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Here in Canada, Remembrance Day is a public holiday, or stat as most folk call them. Most stats are on a Monday to create a long weekend. There are about 10 a year and I think majority are Mondays. The exceptions would be November 11, July 1 (Canada Day) Christmas Day, and New Year. OK, so five the stats are Mondays. Good Friday is also a specific day, rather than date, stat. To make up for all the stats, Canadian employers tend to give folk a week's less holiday entitlement than folks in the UK enjoy. At the Edmonton Sun there was an odd stat holiday tradition. A few days before the stat someone would pin up a notice informing folk of their legal entitlements if they worked on the holiday, which I seem to recall included double pay. Once the notice was up, the question was how long would be before it was torn down. It might have made an interesting sweep stake - entries being in 15 minute increments after posting. I wonder if management ever worked out who was doing the posting.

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This is a story that got away from me. Mainly because it wasn't worth flying from Canada to Australia for and my Australian collaborators were crap. Like most Commonwealth countries, Australia has pensions for disabled war veterans. Until recently, most of those veterans were from the First or Second World Wars. Many had suffered serious battlefield injuries. But the pensions are also paid out to people who suffered some injury due to their wartime military service. One of the oddest must have been the former Australian aircrew member who wanted compensation for the loss of his teeth. He did his air force training on the Canadian Prairies, as did many Commonwealth flyers. He successfully argued that the quality of the drinking water at his training base was so poor that he was forced to survive on a well-known sugary soft drink. Which in turn rotted his teeth and now he was entitled to compensation. The hearing agreed. I thought it was interesting. The veteran's local paper couldn't be bothered pulling the hearing documentation. With Remembrance Day coming up this weekend, this photo from 1917 may serve as a reminder of what it looks like a battle goes wrong.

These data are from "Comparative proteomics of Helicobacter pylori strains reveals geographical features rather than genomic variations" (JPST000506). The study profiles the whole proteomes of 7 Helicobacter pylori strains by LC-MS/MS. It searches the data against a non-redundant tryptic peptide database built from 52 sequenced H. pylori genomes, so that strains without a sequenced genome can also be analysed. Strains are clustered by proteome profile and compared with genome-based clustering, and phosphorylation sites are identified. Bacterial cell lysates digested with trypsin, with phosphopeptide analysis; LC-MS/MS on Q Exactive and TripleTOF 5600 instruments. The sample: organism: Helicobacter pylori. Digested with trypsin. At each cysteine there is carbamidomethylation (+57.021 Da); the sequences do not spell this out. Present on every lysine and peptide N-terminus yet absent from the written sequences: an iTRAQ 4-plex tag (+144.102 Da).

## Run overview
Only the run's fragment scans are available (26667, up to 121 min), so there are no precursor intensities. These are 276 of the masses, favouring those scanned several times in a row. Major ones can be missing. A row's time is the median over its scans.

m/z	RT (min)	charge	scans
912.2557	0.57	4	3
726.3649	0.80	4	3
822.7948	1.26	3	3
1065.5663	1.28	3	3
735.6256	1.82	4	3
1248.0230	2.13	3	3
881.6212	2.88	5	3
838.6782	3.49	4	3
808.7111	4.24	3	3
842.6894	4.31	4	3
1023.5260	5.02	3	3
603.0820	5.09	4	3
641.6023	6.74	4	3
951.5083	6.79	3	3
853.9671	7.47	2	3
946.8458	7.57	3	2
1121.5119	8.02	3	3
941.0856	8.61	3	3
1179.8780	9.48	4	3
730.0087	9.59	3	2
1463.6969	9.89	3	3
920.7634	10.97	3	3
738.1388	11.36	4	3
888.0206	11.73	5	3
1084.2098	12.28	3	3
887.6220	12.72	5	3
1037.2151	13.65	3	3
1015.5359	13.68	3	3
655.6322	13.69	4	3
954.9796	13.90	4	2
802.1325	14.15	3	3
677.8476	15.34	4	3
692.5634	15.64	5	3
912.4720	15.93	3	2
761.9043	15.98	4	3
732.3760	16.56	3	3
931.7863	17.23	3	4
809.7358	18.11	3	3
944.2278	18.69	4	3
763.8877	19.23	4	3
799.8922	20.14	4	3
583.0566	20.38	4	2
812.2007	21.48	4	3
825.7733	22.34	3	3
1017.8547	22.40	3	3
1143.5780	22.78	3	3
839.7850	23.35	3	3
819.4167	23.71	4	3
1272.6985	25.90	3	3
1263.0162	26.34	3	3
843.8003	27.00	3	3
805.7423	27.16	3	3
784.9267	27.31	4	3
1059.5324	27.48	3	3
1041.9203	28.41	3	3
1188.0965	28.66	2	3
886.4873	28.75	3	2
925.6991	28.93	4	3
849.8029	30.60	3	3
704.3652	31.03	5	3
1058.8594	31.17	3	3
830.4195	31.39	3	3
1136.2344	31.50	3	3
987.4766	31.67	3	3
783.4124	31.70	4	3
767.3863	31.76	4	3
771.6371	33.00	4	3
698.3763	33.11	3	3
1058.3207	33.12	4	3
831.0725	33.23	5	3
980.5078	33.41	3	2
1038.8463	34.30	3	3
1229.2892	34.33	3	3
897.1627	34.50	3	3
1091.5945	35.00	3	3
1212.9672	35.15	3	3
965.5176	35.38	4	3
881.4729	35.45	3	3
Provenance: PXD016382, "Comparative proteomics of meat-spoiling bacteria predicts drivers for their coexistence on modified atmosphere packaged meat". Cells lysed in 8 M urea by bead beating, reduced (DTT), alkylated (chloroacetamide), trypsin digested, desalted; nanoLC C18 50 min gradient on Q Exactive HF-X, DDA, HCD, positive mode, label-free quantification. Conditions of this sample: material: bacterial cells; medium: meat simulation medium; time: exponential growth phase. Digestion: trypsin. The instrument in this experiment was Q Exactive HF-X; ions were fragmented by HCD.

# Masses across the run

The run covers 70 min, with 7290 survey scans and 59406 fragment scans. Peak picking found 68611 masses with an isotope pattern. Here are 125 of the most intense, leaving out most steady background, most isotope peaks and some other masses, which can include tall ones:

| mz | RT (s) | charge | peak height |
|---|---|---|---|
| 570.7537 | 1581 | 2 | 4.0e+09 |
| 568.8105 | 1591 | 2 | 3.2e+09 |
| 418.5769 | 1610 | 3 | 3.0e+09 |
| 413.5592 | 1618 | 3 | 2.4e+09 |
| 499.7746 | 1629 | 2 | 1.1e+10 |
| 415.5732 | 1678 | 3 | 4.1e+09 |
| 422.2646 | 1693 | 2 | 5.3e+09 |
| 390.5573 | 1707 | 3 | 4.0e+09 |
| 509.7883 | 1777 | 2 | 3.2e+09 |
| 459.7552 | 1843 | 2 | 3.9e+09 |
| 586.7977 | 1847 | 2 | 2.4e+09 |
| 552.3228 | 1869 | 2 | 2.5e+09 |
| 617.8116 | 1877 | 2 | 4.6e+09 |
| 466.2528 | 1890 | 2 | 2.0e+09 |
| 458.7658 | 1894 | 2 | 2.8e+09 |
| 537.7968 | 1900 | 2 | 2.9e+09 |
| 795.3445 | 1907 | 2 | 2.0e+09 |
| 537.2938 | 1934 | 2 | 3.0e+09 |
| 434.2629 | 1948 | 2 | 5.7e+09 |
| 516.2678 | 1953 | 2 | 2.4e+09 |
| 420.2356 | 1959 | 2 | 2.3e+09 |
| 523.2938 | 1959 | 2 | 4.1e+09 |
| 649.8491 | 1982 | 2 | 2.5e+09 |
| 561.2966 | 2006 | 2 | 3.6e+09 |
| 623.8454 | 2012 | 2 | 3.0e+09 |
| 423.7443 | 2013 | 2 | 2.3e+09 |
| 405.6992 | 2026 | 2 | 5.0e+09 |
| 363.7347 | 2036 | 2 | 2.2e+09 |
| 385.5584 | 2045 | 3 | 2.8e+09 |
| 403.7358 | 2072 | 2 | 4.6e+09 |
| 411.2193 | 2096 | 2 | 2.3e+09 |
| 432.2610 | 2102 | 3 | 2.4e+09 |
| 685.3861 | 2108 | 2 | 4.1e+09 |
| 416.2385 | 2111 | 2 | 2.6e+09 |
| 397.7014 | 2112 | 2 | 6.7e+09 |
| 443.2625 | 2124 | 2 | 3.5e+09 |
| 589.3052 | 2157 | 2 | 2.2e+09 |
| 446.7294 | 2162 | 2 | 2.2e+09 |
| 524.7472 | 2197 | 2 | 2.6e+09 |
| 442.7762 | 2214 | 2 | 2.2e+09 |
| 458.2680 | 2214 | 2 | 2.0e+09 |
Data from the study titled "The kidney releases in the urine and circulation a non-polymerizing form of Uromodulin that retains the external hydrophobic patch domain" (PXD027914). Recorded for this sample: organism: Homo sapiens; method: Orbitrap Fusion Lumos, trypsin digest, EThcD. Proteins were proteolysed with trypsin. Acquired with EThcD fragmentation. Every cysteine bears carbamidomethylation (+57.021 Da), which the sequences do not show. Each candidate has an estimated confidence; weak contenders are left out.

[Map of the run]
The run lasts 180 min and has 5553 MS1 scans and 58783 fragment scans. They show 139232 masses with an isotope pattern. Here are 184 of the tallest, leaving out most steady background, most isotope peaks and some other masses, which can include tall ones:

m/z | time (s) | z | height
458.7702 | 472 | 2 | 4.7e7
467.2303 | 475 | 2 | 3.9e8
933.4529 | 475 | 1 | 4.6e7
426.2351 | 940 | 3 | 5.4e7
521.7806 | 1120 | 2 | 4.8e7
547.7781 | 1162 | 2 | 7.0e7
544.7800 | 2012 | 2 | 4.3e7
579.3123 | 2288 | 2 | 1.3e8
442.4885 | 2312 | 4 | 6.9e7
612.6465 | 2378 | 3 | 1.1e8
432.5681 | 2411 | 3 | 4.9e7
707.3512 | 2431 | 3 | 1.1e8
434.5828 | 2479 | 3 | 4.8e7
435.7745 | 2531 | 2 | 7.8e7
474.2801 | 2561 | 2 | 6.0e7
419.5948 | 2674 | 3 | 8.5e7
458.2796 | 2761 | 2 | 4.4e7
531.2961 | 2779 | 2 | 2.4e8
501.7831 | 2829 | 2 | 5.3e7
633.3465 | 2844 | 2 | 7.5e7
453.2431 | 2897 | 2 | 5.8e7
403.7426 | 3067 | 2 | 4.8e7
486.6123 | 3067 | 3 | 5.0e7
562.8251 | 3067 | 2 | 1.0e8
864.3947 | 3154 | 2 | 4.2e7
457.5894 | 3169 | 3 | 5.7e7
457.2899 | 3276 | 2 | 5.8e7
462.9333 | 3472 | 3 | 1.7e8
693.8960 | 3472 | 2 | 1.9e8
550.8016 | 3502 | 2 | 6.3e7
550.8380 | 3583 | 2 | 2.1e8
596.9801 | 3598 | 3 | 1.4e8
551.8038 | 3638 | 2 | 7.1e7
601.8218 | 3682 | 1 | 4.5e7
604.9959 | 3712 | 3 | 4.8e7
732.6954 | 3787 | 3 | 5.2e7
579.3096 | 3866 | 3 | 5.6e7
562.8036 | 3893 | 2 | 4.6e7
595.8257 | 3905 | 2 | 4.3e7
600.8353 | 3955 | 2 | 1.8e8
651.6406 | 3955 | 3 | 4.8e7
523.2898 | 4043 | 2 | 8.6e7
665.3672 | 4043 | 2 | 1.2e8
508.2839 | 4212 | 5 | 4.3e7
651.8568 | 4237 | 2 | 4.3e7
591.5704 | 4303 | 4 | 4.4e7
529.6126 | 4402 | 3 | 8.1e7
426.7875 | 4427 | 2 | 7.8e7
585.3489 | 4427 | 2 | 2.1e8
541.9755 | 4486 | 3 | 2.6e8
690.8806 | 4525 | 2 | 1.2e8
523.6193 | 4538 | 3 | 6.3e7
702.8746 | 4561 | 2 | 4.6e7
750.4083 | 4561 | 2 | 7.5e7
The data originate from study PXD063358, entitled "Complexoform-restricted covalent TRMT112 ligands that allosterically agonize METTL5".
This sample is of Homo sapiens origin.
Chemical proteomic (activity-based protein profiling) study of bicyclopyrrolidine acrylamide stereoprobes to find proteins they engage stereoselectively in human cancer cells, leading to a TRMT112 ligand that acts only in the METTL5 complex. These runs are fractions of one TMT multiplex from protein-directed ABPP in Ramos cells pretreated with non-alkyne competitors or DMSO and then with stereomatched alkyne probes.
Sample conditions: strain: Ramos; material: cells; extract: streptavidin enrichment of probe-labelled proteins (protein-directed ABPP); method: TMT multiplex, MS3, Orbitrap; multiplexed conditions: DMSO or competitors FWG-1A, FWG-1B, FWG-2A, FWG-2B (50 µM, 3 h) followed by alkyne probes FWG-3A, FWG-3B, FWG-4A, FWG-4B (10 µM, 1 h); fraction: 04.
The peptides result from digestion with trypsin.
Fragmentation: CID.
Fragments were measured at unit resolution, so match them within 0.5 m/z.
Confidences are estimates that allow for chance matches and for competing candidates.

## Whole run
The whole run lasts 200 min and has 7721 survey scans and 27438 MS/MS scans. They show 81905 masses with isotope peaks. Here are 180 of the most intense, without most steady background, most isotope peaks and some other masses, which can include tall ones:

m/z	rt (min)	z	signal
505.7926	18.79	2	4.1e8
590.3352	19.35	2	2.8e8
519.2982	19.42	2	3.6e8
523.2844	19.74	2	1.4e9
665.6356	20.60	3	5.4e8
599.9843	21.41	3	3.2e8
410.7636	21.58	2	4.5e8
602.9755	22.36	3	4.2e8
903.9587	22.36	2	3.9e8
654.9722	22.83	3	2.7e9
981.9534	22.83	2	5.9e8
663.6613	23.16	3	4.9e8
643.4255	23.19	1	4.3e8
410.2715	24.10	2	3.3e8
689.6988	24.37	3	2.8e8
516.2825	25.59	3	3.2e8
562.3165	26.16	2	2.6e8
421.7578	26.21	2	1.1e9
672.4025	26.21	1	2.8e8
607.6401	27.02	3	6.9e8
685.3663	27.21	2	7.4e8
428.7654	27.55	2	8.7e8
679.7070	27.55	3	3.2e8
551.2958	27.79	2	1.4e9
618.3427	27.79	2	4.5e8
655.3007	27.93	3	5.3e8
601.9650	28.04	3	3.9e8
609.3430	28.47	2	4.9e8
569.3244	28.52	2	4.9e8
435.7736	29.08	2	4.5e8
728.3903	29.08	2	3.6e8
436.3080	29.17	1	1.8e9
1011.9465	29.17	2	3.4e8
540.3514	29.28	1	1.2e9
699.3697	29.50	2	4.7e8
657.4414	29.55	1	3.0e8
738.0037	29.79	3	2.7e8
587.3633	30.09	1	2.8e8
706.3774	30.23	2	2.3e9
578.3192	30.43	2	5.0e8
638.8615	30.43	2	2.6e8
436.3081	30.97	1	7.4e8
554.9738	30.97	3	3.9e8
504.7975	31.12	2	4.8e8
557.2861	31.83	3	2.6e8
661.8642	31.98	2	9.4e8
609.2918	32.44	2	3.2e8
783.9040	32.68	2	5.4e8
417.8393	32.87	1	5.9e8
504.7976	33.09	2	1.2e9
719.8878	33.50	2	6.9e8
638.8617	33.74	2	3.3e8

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So, when a rich person wins a libel case and then it turns out that they did do what they were accused of, should they have to repay the damages awarded to them? For many lawyers, the law is a only game and the winner not only gets to take all but also to keep it no matter what comes out afterwards. I've sat through enough court cases not to be fooled into confusing Law with Justice. To appeal is to risk all again on a second throw of the dice. Even if a person is telling the truth they could easily lose a libel case. Civil Law is more a matter of the depth of pocket than truth. Most sensible people do indeed cave when they get a lawyer's letter sent on behalf of a wealthy client. There have been several nasty rich people who have succeeded in silencing the truth, even threatening their own families with libel suits, and in a couple of cases have even won substantial damages because the defendant had a bad day in court. Criminals who have their convictions overturned are freed and often compensated. Unsuccessful libel defendants can have their lives and reputations ruined for life. How about when it turns out that someone who did do what was alleged but won their case that they are charged criminal perjury? With guaranteed jail time if found guilty.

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We recently had some overnight snow. The good thing about the snow is that bounces light off the ground through the windows into my flat and that brightens the place up considerably. The bad thing is a fresh fall of snow shows the creeps out there have been out creeping. The residents’ car park shows trails of footprints coming in from the back lane, going to the doors of all the cars there, and then heading back to the lane. The footprints in the carpark snow are not the only signs of the local scum going to places they shouldn’t go but they are among the most blatant. I can do without such tangible reminders of blatant nastiness going on outside my window.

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In my mid-20s I used to be able to grow a pretty-half-decent beard in a fortnight. So, part of the two weeks off for the summer holidays often involved not bothering to shave. Camping or hitch-hiking seemed easier when I didn't have to scrape my face every morning. By the end of the fortnight I was well beyond the designer stubble stage. The problem usually came around Christmas. That was when the beard was becoming more than somewhat bushy. For some reason, year after year I would attempt to trim the facial fungus with the kitchen scissors. And year after year I would only succeed in cutting a series of door steps in the beard. The only answer was to go back to being clean-shaven until the next summer holidays. Eventually someone got me one of those fancy beard trimmers for Christmas. Hmm, kitchen scissors versus proper trimmer.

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